Through communication convictions, values and attitudes are conveyed from one person to another. According to Du Preez (1983:11) the school determines the standards for evaluation. Long after the learning content has been forgotten, the values that the pupil acquired during his or her schooling will continue to exert an ongoing influence. Du Preez maintains that it is difficult to establish everything that the teacher announces in class. The school manual does give the content of the syllabus and provides guidelines for teacher and pupil.
Communication and the hidden curriculum
Klope (1995:113) refers to Van Dijk who discovered that many prejudices we hold, are traceable to children’s books and textbooks. He found, for instance, that history, geography, and social science textbooks constantly contain materials with degrees of ethnocentrism, stereotyping, racism and prejudice. The mother country of the author regularly is seen as more positive than or better to the “colonized” Third World or black nations. Among others, the hidden curriculum is “hidden” in text books. Klope (1995:104) refers to a study of textbooks and children’s books, where minorities were found to be often stereotyped. These books are also often based on dated images.
“…When we meet someone who in our mind represents a certain group, we see the person as a member of the group and apply to that person all the qualities we normally associate with that group.”
Du Preez examined 53 school manuals produces for white and black high schools used in South Africa between 1980 and 1981. She distinguishes between master symbols and counter symbols. Master symbols are generalization that dramatically strengthen sociocultural values. They include stereotypes which are the concepts (myths) that can direct the world-view of individuals, groups and communities and determine their behavior (Du Preez 1983:89). Counter symbols, which can also be stereotypes, are developed when master symbols are questioned by members of the community and are exchanged for an opposing set of symbols (Du Preez 1983:9). Here are two pairs of master and counter symbols that Du Preez (1983:73) encountered in South African manuals (Afrikaans and English):
Master symbol/s: Whites are superior to all blacks who are in fact inferior. Whites are threatened by blacks. Counter symbol: Blacks and Asians are threatened.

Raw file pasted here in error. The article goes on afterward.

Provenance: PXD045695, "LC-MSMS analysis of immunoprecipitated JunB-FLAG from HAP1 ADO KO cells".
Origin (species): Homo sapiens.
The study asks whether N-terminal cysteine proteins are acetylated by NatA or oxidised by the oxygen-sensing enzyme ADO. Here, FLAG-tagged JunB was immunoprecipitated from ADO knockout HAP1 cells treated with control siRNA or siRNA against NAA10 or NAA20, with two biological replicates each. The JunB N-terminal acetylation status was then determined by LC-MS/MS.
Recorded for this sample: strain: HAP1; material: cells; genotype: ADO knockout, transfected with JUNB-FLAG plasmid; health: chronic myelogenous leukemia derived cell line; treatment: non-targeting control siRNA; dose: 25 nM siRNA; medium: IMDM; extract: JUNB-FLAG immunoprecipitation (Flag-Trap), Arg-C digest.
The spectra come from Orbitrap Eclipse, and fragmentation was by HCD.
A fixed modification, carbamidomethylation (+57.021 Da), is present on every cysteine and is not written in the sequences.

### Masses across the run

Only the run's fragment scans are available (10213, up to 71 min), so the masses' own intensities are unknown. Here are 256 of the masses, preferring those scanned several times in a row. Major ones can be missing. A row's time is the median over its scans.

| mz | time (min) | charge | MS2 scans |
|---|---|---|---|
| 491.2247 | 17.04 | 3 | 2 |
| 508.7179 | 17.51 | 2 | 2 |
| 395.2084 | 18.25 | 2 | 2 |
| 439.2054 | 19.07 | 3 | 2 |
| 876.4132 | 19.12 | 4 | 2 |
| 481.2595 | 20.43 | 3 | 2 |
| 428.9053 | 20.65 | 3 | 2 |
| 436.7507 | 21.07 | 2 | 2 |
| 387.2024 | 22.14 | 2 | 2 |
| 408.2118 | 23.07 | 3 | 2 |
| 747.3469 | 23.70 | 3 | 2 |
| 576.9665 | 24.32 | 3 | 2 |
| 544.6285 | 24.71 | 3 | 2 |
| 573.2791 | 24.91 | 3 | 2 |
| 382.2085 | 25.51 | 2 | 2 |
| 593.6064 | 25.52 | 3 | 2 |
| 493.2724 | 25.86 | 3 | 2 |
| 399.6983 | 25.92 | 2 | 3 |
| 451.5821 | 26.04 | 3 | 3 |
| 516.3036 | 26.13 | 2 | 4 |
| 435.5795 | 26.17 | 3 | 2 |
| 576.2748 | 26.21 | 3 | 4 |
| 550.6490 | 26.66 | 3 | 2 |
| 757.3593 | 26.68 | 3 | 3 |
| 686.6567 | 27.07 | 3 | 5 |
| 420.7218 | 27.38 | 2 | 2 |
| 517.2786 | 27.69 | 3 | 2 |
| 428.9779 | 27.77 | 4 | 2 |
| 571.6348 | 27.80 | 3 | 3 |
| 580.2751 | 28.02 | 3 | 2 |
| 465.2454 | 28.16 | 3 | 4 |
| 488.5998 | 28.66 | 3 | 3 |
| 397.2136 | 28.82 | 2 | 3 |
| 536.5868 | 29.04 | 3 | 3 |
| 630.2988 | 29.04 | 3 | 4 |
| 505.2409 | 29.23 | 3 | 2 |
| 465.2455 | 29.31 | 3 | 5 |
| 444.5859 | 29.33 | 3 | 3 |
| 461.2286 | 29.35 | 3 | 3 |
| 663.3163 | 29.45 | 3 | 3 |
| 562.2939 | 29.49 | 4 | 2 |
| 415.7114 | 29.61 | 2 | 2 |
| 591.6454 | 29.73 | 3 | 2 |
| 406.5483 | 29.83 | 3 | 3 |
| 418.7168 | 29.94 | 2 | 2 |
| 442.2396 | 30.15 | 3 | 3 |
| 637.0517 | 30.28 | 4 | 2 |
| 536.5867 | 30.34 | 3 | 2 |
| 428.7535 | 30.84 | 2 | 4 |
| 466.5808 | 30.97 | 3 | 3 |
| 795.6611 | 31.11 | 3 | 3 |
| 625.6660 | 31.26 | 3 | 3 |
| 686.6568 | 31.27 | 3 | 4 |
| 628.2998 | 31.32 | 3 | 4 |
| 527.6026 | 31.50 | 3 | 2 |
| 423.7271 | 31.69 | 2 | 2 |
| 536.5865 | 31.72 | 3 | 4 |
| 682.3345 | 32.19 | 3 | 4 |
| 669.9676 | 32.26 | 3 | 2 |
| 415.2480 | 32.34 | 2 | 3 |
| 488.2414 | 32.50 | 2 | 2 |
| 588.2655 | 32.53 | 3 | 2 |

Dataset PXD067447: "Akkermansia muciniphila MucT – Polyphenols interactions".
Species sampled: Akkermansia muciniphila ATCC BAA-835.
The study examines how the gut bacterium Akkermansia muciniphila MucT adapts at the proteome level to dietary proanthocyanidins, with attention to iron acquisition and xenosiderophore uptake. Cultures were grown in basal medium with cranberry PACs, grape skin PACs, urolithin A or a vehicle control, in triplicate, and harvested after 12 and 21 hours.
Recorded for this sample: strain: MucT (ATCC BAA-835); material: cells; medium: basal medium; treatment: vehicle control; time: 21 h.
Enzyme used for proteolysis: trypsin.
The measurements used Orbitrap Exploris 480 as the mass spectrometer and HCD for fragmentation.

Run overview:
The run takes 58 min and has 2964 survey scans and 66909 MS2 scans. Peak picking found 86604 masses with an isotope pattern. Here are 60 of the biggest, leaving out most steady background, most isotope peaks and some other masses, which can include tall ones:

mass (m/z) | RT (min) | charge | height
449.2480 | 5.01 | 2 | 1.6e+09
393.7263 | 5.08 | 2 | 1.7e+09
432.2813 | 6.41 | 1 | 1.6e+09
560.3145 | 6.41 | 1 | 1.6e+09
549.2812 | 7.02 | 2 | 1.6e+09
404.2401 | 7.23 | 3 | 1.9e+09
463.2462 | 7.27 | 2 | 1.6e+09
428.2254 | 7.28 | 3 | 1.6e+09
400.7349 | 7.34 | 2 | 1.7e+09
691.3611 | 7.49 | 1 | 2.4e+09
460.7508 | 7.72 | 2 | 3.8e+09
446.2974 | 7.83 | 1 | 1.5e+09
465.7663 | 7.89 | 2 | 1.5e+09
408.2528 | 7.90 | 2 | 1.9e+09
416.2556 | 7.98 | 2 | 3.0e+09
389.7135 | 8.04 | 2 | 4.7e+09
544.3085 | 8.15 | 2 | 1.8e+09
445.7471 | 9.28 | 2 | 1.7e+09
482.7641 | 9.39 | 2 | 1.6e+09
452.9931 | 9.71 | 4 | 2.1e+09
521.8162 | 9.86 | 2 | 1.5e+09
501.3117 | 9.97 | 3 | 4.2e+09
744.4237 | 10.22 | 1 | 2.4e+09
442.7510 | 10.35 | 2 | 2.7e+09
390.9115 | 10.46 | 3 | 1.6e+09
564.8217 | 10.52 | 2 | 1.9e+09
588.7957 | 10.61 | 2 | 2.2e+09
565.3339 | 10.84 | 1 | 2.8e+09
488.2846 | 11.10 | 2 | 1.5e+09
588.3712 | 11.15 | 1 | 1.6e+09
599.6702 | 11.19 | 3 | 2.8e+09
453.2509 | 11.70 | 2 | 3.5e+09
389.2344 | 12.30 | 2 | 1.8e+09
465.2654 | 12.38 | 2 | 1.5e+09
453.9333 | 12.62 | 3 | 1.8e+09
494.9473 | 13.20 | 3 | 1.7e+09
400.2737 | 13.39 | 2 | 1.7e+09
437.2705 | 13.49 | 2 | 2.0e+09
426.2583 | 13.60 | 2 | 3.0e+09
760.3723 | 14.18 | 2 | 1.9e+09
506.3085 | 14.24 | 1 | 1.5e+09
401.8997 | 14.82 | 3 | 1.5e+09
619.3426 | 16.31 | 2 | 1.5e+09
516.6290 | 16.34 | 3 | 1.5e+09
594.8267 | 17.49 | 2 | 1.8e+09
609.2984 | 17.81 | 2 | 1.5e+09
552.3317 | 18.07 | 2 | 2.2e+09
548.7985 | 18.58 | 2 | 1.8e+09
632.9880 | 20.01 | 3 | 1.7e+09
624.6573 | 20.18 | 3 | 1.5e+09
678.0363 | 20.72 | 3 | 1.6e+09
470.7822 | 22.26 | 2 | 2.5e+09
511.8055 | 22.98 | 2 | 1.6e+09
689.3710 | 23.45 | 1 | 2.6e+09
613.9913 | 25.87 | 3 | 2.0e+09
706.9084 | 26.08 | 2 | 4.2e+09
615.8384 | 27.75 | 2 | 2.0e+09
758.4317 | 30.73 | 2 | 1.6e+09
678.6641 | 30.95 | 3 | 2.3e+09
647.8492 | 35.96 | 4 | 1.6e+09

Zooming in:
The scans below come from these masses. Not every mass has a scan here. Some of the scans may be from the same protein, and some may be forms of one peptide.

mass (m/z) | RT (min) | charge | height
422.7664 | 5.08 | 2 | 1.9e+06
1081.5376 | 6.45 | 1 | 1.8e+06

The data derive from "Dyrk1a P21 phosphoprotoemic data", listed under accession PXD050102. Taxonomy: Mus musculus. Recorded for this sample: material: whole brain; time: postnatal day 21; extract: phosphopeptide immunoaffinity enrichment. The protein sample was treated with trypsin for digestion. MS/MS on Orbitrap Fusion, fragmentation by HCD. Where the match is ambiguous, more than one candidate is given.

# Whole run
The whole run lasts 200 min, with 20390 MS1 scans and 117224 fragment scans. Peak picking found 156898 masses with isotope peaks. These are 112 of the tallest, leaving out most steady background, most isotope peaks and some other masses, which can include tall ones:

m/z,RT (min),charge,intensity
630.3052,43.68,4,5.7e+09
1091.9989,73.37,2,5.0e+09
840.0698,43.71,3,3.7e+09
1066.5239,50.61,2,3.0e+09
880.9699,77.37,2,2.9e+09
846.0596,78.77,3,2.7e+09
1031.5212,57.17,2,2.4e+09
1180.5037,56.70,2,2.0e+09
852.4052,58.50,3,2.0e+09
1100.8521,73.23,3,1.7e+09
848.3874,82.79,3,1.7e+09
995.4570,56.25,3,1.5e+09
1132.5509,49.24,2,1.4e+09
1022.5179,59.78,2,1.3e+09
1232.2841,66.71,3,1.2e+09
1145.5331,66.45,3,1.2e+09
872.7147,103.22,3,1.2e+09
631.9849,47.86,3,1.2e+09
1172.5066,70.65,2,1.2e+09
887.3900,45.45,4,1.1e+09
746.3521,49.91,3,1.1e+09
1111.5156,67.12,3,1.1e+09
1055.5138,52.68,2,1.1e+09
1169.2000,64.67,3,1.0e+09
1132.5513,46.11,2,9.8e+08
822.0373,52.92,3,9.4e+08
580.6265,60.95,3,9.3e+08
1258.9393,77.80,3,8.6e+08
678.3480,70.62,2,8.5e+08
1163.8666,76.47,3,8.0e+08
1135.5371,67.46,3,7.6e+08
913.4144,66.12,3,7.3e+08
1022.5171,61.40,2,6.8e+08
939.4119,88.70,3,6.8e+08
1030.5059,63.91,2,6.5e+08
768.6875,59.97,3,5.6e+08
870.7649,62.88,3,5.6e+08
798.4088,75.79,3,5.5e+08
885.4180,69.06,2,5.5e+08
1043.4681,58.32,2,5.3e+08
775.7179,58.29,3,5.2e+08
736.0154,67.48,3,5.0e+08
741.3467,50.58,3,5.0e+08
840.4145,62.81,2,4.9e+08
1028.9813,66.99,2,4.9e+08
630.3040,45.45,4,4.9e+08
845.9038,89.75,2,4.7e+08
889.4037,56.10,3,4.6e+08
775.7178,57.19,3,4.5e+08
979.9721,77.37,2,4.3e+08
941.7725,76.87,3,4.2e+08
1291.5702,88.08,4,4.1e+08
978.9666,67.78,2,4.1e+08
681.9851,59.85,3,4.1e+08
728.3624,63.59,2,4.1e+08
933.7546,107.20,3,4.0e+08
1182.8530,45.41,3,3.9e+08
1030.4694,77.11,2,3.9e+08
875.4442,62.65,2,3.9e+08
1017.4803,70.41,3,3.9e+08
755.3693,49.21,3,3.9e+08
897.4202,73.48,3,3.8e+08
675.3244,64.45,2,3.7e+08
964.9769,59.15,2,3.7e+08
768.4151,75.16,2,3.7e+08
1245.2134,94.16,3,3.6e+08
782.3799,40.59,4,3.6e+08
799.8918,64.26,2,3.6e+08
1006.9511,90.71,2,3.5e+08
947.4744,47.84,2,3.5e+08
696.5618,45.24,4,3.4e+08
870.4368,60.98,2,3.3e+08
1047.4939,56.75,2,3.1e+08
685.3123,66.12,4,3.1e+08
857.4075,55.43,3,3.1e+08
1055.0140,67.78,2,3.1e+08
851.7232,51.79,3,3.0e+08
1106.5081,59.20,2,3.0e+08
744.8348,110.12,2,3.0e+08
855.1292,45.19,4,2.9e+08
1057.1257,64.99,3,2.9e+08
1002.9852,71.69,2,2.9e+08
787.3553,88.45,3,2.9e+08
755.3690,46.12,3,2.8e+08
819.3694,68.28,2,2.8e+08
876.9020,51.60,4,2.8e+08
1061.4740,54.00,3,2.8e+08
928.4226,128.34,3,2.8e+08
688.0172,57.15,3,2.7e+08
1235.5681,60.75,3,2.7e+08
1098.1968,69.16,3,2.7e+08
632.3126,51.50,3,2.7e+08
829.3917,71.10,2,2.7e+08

Master symbol: South African rightly belongs to the Afrikaners. Counter symbol: The whites are intruders in South Africa.
These master and counter symbols could still be responsible for obstructing the communication process in multicultural school situations in South Africa.
Verbal And Nonverbal Communication
Intercultural communication can take place by means of verbal and nonverbal communication.
Verbal communication takes place by means of symbols (words and punctuation) in an oral (spoken) and/or written form. The transmitter conveys the message via symbolic language symbols that have meaning for the receiver. Sound and words that have meaning are written and spoken in different ways, at a particular rate, with specific emphasis and in a certain tone of voice.
Barlund (in Samovar and Porter, 1991:176) defines nonverbal communication as follows as the various: “…critical meanings generated in human encounters are elucidated by touch, glance, vocal nuance, gestures or facial expression, with or without the aid of words… People observe each other with all their senses, hearing, pause and intonation, attending to dress and carriage, observing glance and facial expression, as well as noting word choice and syntax. Out of the evaluation of kinetic, vocal and verbal cues, decisions are made to argue or agree, to laugh or blush, to relax or resist, to continue or cut off conversation.”